The coverage of the impending regulatory rollback is less that informative, however. Virtually every story about a regulation under threat frames the issue around the regulation’s intent. The Fiduciary Rule “requires financial advisers to act in the best interests of their clients.” The Stream Protection Rule prevents companies from “dumping mining waste into streams and waterways.” The SEC rule on reporting of payments to foreign governments by energy and minerals firms “aim[s] to address the ‘resource curse,’ in which oil and mineral wealth in resource-rich countries flows to government officials and the upper classes, rather than to low-income people.” Dodd-Frank is intended prevent another financial crisis. And on and on.

Who could be against any of these things, right? This sort of framing therefore makes those questioning the regulations out to be ogres, or worse, favoring financial skullduggery, rampant pollution, bribery and corruption, and reckless behavior that threatens the entire economy.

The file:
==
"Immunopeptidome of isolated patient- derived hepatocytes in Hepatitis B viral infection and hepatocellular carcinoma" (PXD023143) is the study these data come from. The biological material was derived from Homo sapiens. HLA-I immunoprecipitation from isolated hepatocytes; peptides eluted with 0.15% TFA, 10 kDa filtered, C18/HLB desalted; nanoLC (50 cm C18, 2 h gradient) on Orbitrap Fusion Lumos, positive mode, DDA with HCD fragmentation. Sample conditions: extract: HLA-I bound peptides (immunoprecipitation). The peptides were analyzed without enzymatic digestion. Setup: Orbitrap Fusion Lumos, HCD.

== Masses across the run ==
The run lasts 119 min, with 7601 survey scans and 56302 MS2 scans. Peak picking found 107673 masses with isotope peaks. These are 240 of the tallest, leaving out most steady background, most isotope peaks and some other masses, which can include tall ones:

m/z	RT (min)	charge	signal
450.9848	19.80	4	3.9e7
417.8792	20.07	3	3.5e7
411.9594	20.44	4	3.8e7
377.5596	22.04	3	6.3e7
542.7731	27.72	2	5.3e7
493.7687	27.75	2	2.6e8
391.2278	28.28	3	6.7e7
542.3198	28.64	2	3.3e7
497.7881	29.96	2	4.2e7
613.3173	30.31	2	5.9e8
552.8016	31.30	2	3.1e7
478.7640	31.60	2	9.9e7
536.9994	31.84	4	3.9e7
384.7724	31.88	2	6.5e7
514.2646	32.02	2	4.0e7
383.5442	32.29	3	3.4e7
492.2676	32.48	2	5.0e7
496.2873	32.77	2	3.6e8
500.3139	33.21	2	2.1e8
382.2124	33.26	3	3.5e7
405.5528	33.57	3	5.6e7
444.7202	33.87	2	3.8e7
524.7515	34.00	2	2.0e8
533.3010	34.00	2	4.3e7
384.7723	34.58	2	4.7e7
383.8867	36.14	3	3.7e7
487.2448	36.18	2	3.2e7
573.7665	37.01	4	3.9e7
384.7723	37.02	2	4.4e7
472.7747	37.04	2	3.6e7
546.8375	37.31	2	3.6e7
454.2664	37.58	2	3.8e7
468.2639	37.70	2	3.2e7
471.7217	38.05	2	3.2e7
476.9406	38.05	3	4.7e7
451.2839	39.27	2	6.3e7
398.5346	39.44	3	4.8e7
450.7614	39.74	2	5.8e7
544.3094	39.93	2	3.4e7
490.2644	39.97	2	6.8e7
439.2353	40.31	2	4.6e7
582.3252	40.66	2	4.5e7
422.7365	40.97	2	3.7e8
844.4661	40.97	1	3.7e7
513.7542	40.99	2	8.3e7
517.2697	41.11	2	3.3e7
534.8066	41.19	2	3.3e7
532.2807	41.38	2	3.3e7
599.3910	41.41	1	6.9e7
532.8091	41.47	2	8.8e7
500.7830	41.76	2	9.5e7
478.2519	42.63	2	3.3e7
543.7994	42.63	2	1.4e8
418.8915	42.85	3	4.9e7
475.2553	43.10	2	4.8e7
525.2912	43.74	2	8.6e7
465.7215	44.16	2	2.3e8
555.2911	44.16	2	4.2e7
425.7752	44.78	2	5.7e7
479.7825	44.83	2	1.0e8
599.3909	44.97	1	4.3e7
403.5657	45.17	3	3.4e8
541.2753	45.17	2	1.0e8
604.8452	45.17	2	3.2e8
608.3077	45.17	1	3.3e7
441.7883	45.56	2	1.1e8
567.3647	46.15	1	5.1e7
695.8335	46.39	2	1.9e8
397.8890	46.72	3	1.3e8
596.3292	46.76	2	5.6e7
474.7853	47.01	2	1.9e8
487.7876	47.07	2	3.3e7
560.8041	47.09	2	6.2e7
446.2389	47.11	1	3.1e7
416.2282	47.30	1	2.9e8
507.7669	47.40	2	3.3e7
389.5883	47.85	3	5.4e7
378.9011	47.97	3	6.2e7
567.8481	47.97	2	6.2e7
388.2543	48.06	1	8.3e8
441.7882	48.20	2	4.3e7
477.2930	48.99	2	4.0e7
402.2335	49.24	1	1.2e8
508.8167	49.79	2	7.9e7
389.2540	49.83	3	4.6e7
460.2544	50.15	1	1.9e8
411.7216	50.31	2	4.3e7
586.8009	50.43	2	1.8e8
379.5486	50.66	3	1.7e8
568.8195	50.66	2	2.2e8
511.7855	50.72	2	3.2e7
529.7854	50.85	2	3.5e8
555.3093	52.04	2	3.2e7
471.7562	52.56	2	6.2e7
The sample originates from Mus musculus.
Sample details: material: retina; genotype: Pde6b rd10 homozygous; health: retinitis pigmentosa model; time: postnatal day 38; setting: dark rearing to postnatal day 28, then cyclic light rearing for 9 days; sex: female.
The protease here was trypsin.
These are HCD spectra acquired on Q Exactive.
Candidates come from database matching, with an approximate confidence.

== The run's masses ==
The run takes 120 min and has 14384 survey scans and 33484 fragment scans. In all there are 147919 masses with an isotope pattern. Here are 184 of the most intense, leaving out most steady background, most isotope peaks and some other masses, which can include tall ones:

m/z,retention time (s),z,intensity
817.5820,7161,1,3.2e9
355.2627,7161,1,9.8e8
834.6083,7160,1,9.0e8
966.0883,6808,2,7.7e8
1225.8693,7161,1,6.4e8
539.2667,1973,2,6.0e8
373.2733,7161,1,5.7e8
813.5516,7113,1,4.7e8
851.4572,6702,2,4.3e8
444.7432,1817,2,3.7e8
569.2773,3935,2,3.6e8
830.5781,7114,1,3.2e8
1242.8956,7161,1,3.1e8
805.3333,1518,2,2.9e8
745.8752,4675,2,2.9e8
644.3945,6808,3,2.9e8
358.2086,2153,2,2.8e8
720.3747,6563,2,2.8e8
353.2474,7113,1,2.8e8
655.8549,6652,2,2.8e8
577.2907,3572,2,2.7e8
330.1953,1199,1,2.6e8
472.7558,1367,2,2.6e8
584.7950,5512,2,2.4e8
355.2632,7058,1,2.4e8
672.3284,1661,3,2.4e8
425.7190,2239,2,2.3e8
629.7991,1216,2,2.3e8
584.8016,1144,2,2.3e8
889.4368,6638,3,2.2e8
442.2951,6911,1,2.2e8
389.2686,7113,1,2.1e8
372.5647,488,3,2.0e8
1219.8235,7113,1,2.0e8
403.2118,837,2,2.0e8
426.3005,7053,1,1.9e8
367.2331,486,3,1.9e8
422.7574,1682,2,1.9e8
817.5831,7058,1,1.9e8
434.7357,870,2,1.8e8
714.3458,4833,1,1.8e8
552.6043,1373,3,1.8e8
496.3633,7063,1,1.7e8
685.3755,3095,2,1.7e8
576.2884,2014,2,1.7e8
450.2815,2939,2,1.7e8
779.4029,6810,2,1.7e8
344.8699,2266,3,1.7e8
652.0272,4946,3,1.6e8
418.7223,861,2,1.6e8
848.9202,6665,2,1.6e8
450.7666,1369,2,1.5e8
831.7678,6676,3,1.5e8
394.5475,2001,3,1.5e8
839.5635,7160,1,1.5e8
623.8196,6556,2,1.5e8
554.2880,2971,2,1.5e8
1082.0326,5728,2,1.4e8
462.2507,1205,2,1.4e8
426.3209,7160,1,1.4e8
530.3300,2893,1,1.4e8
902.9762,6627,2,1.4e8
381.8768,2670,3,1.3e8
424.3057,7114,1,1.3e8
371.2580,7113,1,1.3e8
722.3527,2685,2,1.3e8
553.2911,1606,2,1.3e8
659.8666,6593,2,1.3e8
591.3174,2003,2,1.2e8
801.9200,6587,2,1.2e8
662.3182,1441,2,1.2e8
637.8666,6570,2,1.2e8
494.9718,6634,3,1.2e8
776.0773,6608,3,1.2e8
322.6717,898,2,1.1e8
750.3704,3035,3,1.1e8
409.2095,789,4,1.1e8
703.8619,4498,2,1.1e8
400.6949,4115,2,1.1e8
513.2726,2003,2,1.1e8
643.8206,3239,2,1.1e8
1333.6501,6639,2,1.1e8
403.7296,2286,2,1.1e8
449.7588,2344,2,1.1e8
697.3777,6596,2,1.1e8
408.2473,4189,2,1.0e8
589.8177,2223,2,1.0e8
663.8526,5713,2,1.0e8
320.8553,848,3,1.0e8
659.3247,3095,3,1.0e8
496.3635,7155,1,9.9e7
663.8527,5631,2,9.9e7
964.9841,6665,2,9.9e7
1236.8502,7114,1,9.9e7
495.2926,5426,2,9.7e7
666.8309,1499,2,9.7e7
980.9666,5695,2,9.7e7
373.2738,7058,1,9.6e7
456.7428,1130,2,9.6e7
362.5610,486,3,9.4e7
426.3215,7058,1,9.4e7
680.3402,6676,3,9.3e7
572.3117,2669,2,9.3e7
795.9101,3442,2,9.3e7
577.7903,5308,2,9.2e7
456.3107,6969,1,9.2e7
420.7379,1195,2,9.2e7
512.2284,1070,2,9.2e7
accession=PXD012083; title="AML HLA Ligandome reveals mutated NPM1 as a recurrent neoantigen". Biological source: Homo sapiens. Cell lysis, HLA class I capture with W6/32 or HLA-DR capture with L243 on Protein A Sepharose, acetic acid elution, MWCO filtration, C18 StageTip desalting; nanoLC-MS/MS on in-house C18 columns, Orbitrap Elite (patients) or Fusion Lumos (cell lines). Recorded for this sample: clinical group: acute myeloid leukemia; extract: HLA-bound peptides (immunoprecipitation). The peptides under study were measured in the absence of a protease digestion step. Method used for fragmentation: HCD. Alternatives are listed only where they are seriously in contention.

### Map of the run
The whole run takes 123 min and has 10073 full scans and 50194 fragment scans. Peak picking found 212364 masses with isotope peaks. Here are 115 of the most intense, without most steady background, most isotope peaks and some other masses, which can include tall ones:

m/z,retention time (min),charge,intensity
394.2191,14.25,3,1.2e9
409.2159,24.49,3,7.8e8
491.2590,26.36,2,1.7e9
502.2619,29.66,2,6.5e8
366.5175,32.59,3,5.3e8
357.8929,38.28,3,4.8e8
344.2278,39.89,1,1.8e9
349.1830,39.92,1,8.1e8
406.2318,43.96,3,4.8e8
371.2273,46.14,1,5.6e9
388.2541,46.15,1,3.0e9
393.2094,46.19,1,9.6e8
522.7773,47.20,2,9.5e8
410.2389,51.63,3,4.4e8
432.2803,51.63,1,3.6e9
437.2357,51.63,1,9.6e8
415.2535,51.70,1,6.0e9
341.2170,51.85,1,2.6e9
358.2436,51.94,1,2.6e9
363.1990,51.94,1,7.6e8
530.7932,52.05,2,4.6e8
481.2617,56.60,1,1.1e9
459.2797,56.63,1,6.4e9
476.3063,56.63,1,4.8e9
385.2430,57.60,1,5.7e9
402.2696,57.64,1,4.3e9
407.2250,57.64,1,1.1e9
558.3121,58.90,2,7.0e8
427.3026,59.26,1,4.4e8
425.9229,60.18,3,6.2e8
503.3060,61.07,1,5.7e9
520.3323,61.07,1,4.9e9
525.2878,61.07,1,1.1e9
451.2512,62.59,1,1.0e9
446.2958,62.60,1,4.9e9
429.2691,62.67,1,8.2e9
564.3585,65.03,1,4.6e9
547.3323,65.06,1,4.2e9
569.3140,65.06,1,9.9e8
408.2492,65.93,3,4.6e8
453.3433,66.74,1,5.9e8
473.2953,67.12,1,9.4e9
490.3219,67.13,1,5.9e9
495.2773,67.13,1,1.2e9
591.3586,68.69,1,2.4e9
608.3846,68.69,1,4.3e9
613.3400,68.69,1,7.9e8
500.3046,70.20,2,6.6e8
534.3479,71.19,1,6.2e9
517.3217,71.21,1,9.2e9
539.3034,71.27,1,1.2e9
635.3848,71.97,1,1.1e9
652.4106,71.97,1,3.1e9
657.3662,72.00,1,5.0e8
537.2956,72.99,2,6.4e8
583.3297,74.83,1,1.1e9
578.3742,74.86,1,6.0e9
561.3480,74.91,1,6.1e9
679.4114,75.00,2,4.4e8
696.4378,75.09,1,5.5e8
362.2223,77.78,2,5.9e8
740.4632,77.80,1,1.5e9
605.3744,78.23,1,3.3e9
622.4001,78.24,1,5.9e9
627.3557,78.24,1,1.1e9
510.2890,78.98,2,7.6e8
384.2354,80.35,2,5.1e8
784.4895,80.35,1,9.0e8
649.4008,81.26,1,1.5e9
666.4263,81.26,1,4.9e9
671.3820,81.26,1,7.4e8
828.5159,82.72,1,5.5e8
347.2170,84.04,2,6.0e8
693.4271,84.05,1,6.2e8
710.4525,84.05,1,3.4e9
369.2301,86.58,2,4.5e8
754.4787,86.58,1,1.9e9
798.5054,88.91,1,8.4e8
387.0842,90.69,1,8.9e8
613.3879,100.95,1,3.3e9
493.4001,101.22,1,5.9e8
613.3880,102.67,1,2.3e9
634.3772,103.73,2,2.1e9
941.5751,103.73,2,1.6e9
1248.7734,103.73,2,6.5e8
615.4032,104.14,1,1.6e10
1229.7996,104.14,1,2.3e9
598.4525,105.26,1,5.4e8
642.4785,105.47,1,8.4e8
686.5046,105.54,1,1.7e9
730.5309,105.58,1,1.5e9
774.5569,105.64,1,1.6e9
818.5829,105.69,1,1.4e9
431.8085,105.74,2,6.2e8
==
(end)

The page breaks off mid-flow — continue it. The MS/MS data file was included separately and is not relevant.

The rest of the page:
But as the old saying goes, the road to hell is paved with good intentions, and that is definitely true of regulation. Regulations often have unintended consequences–many of which are directly contrary to the stated intent. Furthermore, regulations entail costs as well as benefits, and just focusing on the benefits gives a completely warped understanding of the desirability of a regulation.

Take Frankendodd. It is bursting with unintended consequences. Most notably, quite predictably (and predicted here, early and often) the huge increase in regulatory overhead actually favors consolidation in the financial sector, and reinforces the TBTF problem. It also has been devastating to smaller community banks.